A road junction that doesn’t exist was earmarked for an upgrade by the West of England Combined Authority (Weca), sparking alarm from councillors.
Scrutiny committee members said basic errors in the region’s walking and cycling blueprint for the next two decades had left them “annoyed” and doubting what they could trust in the 512 pages of reports that went to Weca committee last week.
The combined authority – which comprises Bristol City, South Gloucestershire and Bath & North East Somerset councils – says it will tighten its procedures and involve ward members with local knowledge more before reports are published.
But Westbury-on-Trym and Henleaze Conservative ward Cllr Geoff Gollop told scrutiny members on Wednesday, June 17, that it should have read Henleaze Road, not Henbury Road.
He said: “There’s a road junction in the report that doesn’t exist because the two roads are a mile apart.
“When I see a detailed report that doesn’t even get the name of the road right I find myself looking at the rest of the report thinking ‘what can I trust?’
“If I’ve found one page that I know something about that we’re meant to have scrutinised, that casts doubt in my mind of all the other pages.
“I don’t expect Weca officers to have detailed knowledge of the roads that make up each ward.
“It is clearly a Bristol problem because Bristol City Council prepared the report, but it reflects badly on Weca.”
He said the same page of the document also included plans to widen a pavement but that this was impossible because the road was too narrow.
“We need to make clear to the mayor and Weca officers that we expect them to demand quality assurance from the underlying unitary authorities, not any old desktop report knocked together and submitted without it being checked,’ Cllr Gollop said.
“That is how Bristol City Council has conducted it and it’s appalling.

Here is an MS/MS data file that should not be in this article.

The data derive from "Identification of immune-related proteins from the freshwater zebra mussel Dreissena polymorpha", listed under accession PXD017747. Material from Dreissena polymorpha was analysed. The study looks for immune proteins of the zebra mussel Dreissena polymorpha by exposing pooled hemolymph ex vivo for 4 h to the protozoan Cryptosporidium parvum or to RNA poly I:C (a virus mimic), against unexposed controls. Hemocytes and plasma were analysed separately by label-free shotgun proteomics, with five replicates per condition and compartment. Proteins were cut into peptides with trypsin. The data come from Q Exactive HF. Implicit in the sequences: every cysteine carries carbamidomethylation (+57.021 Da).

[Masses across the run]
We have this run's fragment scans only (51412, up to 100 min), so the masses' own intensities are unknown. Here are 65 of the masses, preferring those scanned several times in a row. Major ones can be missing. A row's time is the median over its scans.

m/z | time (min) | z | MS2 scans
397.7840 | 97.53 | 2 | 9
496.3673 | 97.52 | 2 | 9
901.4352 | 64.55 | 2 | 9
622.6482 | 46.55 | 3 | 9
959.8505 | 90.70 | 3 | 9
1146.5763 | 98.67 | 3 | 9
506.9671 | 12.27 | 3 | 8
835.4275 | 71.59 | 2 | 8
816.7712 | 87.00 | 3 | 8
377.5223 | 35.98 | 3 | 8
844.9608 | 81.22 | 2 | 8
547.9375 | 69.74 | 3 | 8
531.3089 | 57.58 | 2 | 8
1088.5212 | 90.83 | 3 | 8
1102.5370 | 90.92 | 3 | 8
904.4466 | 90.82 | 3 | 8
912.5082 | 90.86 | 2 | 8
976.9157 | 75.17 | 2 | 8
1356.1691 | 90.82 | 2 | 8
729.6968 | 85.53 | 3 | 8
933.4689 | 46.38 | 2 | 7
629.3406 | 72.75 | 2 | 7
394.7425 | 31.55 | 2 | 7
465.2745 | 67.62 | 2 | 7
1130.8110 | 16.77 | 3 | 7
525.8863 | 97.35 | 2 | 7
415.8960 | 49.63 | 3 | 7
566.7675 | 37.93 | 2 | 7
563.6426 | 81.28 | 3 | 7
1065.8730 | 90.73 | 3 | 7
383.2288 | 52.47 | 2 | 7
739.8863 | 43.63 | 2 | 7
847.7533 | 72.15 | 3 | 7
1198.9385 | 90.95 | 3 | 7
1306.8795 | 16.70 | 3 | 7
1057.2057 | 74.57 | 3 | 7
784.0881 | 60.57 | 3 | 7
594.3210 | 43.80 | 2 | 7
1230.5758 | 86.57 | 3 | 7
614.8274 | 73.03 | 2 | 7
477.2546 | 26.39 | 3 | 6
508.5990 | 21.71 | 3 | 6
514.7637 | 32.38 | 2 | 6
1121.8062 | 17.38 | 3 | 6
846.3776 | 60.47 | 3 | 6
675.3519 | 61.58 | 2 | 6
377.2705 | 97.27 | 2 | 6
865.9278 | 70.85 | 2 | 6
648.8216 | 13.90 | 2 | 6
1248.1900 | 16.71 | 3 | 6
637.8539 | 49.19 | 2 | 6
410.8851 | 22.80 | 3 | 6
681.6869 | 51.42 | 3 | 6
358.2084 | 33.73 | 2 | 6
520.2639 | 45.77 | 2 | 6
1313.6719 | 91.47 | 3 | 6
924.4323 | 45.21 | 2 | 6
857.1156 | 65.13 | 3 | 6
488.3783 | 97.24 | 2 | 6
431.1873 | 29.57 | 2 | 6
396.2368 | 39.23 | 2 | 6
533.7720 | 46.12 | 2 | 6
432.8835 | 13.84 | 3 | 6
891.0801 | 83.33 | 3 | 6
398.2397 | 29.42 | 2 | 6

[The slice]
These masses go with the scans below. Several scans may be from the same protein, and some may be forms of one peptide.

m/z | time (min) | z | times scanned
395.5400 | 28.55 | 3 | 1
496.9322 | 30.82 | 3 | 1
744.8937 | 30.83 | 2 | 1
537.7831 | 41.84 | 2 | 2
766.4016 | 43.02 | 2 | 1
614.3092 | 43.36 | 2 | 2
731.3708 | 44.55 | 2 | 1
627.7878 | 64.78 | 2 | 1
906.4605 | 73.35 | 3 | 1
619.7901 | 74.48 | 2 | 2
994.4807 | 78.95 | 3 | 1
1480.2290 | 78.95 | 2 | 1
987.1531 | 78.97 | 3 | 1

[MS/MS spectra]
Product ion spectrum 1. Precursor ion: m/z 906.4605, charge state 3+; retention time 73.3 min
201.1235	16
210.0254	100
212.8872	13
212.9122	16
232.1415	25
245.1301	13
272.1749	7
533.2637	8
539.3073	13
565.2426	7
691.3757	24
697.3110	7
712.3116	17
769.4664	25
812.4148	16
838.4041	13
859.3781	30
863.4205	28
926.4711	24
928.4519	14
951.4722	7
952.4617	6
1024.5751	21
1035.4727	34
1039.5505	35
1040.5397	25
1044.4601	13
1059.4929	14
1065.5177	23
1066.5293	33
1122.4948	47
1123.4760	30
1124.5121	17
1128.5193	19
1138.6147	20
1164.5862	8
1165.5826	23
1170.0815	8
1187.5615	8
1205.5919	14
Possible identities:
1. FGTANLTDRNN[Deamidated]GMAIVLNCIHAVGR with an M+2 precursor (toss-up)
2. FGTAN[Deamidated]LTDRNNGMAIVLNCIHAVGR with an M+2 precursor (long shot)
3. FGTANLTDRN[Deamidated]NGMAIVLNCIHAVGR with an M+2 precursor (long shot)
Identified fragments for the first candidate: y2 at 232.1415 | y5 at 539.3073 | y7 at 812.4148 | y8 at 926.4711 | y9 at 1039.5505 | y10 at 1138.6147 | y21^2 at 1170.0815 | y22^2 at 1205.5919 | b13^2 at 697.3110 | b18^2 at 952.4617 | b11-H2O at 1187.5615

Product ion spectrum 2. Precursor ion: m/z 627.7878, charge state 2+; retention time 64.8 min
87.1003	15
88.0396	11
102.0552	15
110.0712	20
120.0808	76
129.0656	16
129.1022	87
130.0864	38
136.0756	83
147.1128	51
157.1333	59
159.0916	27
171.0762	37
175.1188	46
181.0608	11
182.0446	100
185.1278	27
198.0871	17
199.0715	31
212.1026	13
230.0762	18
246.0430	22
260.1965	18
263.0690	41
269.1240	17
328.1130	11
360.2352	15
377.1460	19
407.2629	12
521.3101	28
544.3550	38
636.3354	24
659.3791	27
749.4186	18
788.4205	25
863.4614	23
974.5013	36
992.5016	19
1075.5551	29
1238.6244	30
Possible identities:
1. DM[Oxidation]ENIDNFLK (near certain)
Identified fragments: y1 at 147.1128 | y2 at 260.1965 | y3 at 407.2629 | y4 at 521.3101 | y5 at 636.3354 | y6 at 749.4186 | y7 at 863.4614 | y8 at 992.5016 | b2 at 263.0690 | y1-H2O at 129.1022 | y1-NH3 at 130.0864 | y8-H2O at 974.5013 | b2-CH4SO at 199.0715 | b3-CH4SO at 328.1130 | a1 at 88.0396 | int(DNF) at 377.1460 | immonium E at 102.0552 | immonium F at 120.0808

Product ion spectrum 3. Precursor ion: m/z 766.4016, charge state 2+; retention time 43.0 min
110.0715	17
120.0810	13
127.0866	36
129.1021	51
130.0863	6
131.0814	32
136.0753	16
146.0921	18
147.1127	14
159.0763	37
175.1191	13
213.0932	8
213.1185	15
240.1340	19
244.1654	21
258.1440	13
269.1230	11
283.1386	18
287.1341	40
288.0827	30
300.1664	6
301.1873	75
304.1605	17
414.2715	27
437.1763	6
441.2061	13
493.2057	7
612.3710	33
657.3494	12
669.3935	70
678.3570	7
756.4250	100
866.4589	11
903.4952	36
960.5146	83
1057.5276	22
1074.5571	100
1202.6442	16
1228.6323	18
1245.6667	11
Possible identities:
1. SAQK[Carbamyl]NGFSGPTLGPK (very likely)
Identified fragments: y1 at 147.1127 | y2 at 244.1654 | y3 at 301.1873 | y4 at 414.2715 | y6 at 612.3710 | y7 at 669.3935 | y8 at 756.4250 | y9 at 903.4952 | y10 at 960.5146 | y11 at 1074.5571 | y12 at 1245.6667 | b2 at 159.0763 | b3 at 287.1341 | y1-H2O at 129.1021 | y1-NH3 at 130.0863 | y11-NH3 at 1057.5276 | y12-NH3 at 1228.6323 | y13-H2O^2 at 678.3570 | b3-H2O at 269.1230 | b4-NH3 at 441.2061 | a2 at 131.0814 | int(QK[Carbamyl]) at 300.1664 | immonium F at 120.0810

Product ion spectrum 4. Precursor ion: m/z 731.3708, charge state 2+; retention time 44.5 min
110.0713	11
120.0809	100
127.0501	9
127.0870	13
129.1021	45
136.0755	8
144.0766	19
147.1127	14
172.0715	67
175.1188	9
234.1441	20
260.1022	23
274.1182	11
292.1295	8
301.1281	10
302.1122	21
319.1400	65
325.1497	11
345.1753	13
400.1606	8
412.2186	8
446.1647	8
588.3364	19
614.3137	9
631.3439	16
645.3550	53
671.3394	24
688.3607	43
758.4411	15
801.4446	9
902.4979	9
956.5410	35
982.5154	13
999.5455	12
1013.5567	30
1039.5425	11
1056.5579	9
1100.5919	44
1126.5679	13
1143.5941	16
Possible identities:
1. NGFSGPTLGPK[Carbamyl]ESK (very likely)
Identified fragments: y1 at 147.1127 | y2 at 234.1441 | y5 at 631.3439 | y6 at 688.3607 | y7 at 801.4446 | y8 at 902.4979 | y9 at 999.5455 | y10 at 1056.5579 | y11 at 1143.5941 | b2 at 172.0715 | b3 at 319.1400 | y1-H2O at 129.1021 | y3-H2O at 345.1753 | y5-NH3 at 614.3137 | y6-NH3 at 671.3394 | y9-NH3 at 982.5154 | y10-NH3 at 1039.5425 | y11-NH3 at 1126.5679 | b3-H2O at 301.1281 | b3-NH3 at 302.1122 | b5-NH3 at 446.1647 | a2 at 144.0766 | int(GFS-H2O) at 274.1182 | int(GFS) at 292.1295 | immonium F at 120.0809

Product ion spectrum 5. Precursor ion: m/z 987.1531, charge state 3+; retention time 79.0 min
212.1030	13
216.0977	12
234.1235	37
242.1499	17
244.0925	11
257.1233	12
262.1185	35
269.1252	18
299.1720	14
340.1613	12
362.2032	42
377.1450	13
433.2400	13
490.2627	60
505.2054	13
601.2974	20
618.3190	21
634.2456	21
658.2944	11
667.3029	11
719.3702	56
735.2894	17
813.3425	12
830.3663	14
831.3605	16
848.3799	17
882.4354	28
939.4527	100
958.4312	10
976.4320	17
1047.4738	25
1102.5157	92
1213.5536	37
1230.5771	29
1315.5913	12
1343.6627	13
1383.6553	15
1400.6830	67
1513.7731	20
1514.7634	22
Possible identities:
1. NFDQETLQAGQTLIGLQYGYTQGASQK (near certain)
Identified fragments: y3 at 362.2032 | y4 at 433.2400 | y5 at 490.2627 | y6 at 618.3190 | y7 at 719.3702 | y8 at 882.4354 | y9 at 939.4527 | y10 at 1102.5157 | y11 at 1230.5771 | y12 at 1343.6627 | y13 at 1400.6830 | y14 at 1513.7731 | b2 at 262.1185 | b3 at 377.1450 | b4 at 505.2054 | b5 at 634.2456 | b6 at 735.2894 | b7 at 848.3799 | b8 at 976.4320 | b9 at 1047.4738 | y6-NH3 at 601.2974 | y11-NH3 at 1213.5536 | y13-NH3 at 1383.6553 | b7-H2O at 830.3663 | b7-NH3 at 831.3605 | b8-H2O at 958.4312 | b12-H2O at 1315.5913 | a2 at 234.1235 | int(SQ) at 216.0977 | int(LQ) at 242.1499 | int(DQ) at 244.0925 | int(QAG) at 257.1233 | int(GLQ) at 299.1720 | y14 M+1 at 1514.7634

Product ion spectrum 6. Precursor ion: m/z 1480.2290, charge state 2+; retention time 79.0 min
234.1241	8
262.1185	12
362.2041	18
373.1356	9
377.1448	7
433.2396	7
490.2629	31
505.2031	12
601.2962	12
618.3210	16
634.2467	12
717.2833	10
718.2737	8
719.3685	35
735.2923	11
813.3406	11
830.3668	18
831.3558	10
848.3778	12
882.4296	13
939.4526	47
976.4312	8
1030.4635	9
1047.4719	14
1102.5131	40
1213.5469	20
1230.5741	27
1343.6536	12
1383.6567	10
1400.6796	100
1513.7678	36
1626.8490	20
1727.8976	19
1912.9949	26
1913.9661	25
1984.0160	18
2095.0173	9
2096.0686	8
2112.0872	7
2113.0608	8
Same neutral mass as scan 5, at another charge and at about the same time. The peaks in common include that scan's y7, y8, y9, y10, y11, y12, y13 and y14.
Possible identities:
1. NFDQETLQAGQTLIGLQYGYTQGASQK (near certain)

“If out of 500-odd pages there is only one page I know specific details about and it’s flawed, I have no evidence to assure me that the other 499 pages are right.”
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Labour Cllr Brenda Massey, who represents neighbouring Southmead ward, said: “I found it quite annoying that my own ward was assumed into Westbury and Henleaze.
“There were four major roads in the report which are actually in Southmead.”
Bristol Lib Dem group leader Cllr Gary Hopkins told the remote meeting on Zoom: “Quality assurance is absolutely essential.
“Hearing a traffic junction doesn’t actually exist is quite ludicrous and I’m sure there are lots of other howlers contained in the papers.
“This is a severe deficiency of Weca that we do not have proper sub-committees to look at specific subjects.
“Every scrutiny meeting that I’ve been to has been making this point.
“We have yelled and shouted about it and nothing has happened.”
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Bristol Labour Cllr Mhairi Threlfall said Weca boards, including one for transport, had been set up but they needed bolstering.
“If we’re going to improve on transparency and accountability it’s really important that we look at those sub-groups and how we operate as a committee and strengthen those so we’re able to effectively scrutinise,” she said.
“We are getting so much information and so many papers that we’re not able to do our job properly.”
Weca director of legal services Shahzia Daya told the meeting: “We do have a process that includes all of the boards we’ve got with members of all of the authorities.
“We have a number of working groups with all of the authority officers involved.
“These papers go through mayors and leaders on a regular basis and we will make sure we tighten those processes.
“When we have those final drafts, we need to make sure that you (councillors) are involved in some way.
“We will absolutely make sure that what is in the papers is 100 per cent correct.
“The name of a street is clearly an absolutely important amendment that needs to be made.”
The report had been corrected by the time the main Weca committee agreed to adopt the walking and cycling strategy two days later.